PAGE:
Same reason you soldier slotted screws maybe ? No reason it just looks better .
I think they just did it the same as the sides because that's what they were doing. My drawer has just one glue block at the front, so a little more thought has gone into it.
My drawer also has tacks through the bottom into the back. These are redundant as if there was any movement in the bottom it'd pull out at the front instead. I wonder if these were added by a DIY householder (my old dad perhaps) thinking that they had been left out by mistake.
The A&C slotted screw detail is even worse as movement would be likely to split off the bottom between the screws, if it didn't pull out the front edge first.

Re: Slotted drawer slips - Why?

Posted: Thu Feb 21, 2013 8:19 am
by Mike Jordan
I had assumed that this method of cutting the glue blocks was intended to avoid poor running and noise (think railways) caused by the blocks sliding on the bearers, either as a result of wear in the drawer side or because they are intended to bear some of the weight. This seems to be supported by the photos which seem to show the blocks level with the bottom edge of the drawer side.
The front blocks may be just a case of why make two shapes of block for each drawer?
Mike.

Re: Slotted drawer slips - Why?

Posted: Thu Feb 21, 2013 8:30 am
by modernist
It hadn't dawned on me when I looked at it that they were only blocks not full slips. They probably made them by the boxful and glued them on in seconds. It's a bit poor for top end A & C work.

Re: Slotted drawer slips - Why?

Posted: Thu Feb 21, 2013 10:10 am
by Mr Ed
modernist wrote:It hadn't dawned on me when I looked at it that they were only blocks not full slips. They probably made them by the boxful and glued them on in seconds. It's a bit poor for top end A & C work.


On the example I have, the drawer bottom is in a groove in the side, the strip is a continuous runner which is glued on. Interestingly, the diagonal cuts don't go all the way through the strip there's a mm or two left holding it all in one piece.

My conclusion is that these strips are just to give more wear area on the running surfaces, the cuts are to allow expansion of the bottom and the reason for making them diagonal is so they don't bind on the case as they might is they were straight across.

Re: Slotted drawer slips - Why?

Posted: Thu Feb 21, 2013 10:52 am
by woodsmith
How about this for an idea? Wax was pressed into the slits so the drawers became self lubricating!

Re: Slotted drawer slips - Why?

Posted: Thu Feb 21, 2013 11:01 am
by tusses
come on Keith , keep up :)

Re: Slotted drawer slips - Why?

Posted: Thu Feb 21, 2013 11:11 am
by woodsmith
tusses wrote:come on Keith , keep up :)



Sorry, missed that post, must be true then if two people come up with the same idea :D

Re: Slotted drawer slips - Why?

Posted: Thu Feb 21, 2013 4:20 pm
by modernist
If they are glued two faces, as Jacob has observed, and was the case on my example how can the bottom move?

Re: Slotted drawer slips - Why?

Posted: Thu Feb 21, 2013 4:36 pm
by karl
modernist wrote:If they are glued two faces, as Jacob has observed, and was the case on my example how can the bottom move?


Perhaps yours was a Friday afternoon job by the new apprentice. Little did he realise how much consternation his actions would cause years later :lol:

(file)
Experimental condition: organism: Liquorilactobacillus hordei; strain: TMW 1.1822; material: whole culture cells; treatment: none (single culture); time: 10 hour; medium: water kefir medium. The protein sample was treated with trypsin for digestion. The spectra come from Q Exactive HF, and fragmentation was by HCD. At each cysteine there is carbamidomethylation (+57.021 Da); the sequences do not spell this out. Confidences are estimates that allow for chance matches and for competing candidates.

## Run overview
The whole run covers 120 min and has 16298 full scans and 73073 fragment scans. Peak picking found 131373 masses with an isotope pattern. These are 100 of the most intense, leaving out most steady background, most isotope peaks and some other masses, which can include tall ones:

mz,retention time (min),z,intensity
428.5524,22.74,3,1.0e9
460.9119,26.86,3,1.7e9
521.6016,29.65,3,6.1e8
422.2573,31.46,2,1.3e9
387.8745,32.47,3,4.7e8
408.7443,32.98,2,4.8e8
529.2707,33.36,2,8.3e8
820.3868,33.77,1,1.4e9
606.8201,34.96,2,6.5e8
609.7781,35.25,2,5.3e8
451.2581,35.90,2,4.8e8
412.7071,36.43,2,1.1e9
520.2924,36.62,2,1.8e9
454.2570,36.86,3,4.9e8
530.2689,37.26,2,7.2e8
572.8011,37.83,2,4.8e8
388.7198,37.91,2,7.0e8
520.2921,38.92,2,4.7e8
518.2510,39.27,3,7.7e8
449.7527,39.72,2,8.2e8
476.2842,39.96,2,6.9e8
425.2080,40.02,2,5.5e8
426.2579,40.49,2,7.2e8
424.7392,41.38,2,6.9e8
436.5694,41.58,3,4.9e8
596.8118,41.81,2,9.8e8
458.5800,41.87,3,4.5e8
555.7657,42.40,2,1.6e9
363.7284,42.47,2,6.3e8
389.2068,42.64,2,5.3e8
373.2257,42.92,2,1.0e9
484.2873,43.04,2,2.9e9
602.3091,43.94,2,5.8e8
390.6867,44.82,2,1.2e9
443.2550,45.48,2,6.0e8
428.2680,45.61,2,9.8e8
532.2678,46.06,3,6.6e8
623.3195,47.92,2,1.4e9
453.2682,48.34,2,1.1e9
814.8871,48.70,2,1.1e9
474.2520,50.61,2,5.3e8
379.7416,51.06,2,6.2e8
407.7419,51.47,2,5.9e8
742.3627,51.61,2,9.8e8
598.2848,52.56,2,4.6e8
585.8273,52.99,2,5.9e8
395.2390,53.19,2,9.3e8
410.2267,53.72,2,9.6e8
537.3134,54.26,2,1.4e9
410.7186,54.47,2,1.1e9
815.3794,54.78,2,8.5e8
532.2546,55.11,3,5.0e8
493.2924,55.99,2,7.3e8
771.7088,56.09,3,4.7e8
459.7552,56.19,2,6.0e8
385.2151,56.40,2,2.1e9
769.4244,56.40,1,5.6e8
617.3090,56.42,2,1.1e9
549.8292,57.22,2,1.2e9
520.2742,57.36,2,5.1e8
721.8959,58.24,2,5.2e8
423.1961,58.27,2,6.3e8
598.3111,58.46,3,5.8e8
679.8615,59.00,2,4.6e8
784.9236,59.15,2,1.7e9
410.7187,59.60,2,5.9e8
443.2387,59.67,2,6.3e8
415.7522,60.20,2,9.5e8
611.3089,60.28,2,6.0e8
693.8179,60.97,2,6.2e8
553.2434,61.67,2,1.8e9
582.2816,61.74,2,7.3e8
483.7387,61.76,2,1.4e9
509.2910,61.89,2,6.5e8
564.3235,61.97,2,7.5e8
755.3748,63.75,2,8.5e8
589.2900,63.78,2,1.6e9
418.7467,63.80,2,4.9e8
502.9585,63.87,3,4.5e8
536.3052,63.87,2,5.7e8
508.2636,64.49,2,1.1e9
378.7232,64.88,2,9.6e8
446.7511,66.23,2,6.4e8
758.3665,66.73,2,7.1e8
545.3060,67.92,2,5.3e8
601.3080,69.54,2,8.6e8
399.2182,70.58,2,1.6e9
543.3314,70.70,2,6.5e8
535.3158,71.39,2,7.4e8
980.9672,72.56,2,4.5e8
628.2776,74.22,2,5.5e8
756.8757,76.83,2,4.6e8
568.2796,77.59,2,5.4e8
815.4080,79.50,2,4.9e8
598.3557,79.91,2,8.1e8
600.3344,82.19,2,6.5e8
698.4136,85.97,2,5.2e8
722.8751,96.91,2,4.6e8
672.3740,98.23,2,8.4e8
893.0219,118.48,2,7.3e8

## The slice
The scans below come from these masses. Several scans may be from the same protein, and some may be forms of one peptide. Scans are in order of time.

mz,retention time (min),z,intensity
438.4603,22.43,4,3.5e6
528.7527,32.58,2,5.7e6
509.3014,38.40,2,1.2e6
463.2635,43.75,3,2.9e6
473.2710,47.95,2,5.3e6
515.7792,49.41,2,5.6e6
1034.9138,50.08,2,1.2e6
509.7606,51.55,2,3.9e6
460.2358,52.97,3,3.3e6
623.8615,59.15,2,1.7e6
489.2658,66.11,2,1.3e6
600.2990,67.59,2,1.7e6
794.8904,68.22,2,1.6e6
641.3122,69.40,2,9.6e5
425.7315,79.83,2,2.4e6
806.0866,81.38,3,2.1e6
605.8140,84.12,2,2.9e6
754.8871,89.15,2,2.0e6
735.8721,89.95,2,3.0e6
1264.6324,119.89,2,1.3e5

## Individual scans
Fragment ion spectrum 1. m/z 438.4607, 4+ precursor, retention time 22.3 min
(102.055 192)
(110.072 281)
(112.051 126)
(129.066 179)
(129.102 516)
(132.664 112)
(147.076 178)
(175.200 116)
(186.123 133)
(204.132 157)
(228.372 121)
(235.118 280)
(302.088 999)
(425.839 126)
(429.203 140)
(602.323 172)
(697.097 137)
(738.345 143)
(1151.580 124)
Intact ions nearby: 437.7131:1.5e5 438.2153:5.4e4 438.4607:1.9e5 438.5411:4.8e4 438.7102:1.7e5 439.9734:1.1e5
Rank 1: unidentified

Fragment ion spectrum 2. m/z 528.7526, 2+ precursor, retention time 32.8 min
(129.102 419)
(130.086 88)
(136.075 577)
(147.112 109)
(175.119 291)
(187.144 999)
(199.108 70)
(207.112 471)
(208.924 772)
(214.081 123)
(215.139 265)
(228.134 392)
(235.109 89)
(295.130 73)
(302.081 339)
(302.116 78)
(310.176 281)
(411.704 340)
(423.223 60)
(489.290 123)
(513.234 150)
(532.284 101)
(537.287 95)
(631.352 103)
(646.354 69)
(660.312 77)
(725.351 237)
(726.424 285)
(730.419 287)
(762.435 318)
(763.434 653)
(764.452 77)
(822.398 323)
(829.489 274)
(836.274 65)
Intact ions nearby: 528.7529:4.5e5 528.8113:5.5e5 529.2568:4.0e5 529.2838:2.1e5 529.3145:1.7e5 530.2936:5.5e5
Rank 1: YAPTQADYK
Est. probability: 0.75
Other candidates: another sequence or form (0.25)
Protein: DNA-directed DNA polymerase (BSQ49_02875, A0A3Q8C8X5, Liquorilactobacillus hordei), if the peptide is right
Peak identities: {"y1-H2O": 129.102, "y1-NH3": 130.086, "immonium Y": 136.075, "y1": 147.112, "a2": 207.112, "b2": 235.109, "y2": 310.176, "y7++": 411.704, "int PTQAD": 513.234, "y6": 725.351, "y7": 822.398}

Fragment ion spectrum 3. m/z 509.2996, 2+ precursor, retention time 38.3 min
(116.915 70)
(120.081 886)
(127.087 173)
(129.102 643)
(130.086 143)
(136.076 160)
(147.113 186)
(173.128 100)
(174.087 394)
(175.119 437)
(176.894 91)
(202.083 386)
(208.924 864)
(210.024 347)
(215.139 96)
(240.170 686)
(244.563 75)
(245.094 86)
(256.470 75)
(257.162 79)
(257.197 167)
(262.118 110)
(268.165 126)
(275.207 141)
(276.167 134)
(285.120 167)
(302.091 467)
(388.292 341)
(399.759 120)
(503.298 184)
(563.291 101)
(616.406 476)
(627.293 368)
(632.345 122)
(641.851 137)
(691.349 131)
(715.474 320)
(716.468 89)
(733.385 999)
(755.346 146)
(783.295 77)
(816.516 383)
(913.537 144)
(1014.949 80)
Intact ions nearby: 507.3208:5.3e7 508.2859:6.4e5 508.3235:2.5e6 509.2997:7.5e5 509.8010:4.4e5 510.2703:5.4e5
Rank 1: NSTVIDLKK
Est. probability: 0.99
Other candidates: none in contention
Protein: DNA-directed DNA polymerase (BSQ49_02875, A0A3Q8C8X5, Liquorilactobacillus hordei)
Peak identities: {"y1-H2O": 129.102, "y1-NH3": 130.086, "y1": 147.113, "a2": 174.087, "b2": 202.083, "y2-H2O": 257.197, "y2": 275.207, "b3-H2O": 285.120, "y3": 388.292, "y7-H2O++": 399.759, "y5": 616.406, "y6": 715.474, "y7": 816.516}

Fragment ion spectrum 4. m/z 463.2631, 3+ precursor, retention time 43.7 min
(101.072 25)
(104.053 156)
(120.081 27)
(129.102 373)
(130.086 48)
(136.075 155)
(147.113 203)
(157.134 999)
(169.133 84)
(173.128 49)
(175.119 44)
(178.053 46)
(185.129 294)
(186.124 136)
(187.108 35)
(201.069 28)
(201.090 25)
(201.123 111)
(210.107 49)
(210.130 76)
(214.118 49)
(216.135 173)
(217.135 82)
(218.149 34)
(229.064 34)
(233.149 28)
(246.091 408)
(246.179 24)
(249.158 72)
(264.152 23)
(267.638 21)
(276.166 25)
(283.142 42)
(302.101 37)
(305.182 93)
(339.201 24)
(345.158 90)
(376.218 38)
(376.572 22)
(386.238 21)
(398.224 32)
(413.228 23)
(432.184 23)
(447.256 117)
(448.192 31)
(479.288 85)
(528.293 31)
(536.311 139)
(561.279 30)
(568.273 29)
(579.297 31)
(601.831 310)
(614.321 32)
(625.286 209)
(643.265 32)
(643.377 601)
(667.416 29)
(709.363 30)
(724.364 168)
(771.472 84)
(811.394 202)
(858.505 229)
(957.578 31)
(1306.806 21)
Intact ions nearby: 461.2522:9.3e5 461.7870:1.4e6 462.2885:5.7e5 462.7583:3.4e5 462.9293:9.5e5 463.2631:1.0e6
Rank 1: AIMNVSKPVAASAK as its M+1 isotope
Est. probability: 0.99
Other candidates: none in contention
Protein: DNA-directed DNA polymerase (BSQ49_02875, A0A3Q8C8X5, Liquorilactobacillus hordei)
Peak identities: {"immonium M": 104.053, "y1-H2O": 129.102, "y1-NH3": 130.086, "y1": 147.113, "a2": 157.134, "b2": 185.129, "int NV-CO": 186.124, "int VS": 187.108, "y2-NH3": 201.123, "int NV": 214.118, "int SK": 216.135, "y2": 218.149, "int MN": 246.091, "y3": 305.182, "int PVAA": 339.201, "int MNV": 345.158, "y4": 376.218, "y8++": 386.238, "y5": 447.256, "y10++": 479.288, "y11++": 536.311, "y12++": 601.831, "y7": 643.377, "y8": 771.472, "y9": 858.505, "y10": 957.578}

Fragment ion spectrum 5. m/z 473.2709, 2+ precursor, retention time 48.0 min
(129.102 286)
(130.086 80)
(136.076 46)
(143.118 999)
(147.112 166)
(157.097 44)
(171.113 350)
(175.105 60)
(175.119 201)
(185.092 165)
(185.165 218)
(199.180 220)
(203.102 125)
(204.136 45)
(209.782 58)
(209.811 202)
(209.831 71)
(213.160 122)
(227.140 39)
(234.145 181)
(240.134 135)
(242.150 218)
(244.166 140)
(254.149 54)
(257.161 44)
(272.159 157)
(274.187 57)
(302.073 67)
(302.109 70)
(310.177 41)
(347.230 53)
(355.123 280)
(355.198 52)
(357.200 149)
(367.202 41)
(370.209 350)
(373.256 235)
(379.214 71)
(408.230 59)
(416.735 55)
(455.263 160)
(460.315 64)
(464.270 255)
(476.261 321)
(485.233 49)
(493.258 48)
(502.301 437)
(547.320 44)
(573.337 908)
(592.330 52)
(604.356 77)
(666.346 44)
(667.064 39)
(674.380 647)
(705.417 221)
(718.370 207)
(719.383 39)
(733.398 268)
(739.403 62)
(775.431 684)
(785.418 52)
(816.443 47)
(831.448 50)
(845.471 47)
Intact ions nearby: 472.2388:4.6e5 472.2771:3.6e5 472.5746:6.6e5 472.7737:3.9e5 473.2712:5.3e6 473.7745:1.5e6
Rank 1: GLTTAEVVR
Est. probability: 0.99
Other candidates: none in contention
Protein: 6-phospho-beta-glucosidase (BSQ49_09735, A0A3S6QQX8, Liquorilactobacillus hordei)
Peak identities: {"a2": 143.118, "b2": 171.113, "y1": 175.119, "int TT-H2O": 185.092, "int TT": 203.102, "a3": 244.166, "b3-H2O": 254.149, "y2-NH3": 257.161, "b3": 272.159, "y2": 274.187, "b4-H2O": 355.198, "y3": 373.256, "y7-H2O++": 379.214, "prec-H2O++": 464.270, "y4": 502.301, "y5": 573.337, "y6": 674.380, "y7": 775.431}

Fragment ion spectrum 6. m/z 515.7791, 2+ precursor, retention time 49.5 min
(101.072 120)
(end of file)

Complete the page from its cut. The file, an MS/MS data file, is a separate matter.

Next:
Re: Slotted drawer slips - Why?

Posted: Thu Feb 21, 2013 4:49 pm
by modernist
This wasn't in a pub back room but Blackwell House on Windermere, currently full of Baillie Scott furniture. Not only can I not understand it but it must have been "approved practice" to be used on a piece like that. Ro tells me I was recorded on th CCTV taking the forbidden pic!

I was staying in a hotel in Ambleside that had once been a grand Regency house. The servants must have been shorter then as the (rather nice) banister was only 700mm above the edge of the stair.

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Re: Slotted drawer slips - Why?

Posted: Thu Feb 21, 2013 6:02 pm
by mrgrimsdale
modernist wrote:If they are glued two faces, as Jacob has observed, and was the case on my example how can the bottom move?
Dunno you got me there. Perhaps forget movement!

Re: Slotted drawer slips - Why?

Posted: Thu Feb 21, 2013 6:37 pm
by modernist
Maybe they are not glued to the side and take up movement by being short lengths. If so it's an odd way of doing it.

There must be a logical explanation of 3 of us have found examples in different places.

Re: Slotted drawer slips - Why?

Posted: Thu Feb 21, 2013 6:41 pm
by mark270981
This was how I was taught to do drawer slips

I can't remember quite why but something do with with preventing bowing

Re: Slotted drawer slips - Why?

Posted: Thu Feb 21, 2013 6:55 pm
by jrm
mark270981 wrote:This was how I was taught to do drawer slips

I can't remember quite why but something do with with preventing bowing


That makes sense. With thin sides and well fitted drawers, movement in a relatively stout slip could cause the sides to bend. So, the kerfs are to weaken the slip so that it conforms to the already planed to fit drawer sides. It's a very smart drawer with cedar bottom so I can't imagine anyone being allowed to skimp.

John

Re: Slotted drawer slips - Why?

Posted: Thu Feb 21, 2013 10:38 pm
by jrm
Another thought. These drawers were typically fitted before the bottom was installed, supported over a board overhanging the bench while planed to fit. The slips, as a stock item, would have been prepared in long lengths by the dozen and used from the shelf as required. It would be inevitable that some would be bowed in length by the time they were being used. I'm guessing that, having planed a drawer to perfection, they found problems after gluing on the slips and came up with slotting them as a solution.

John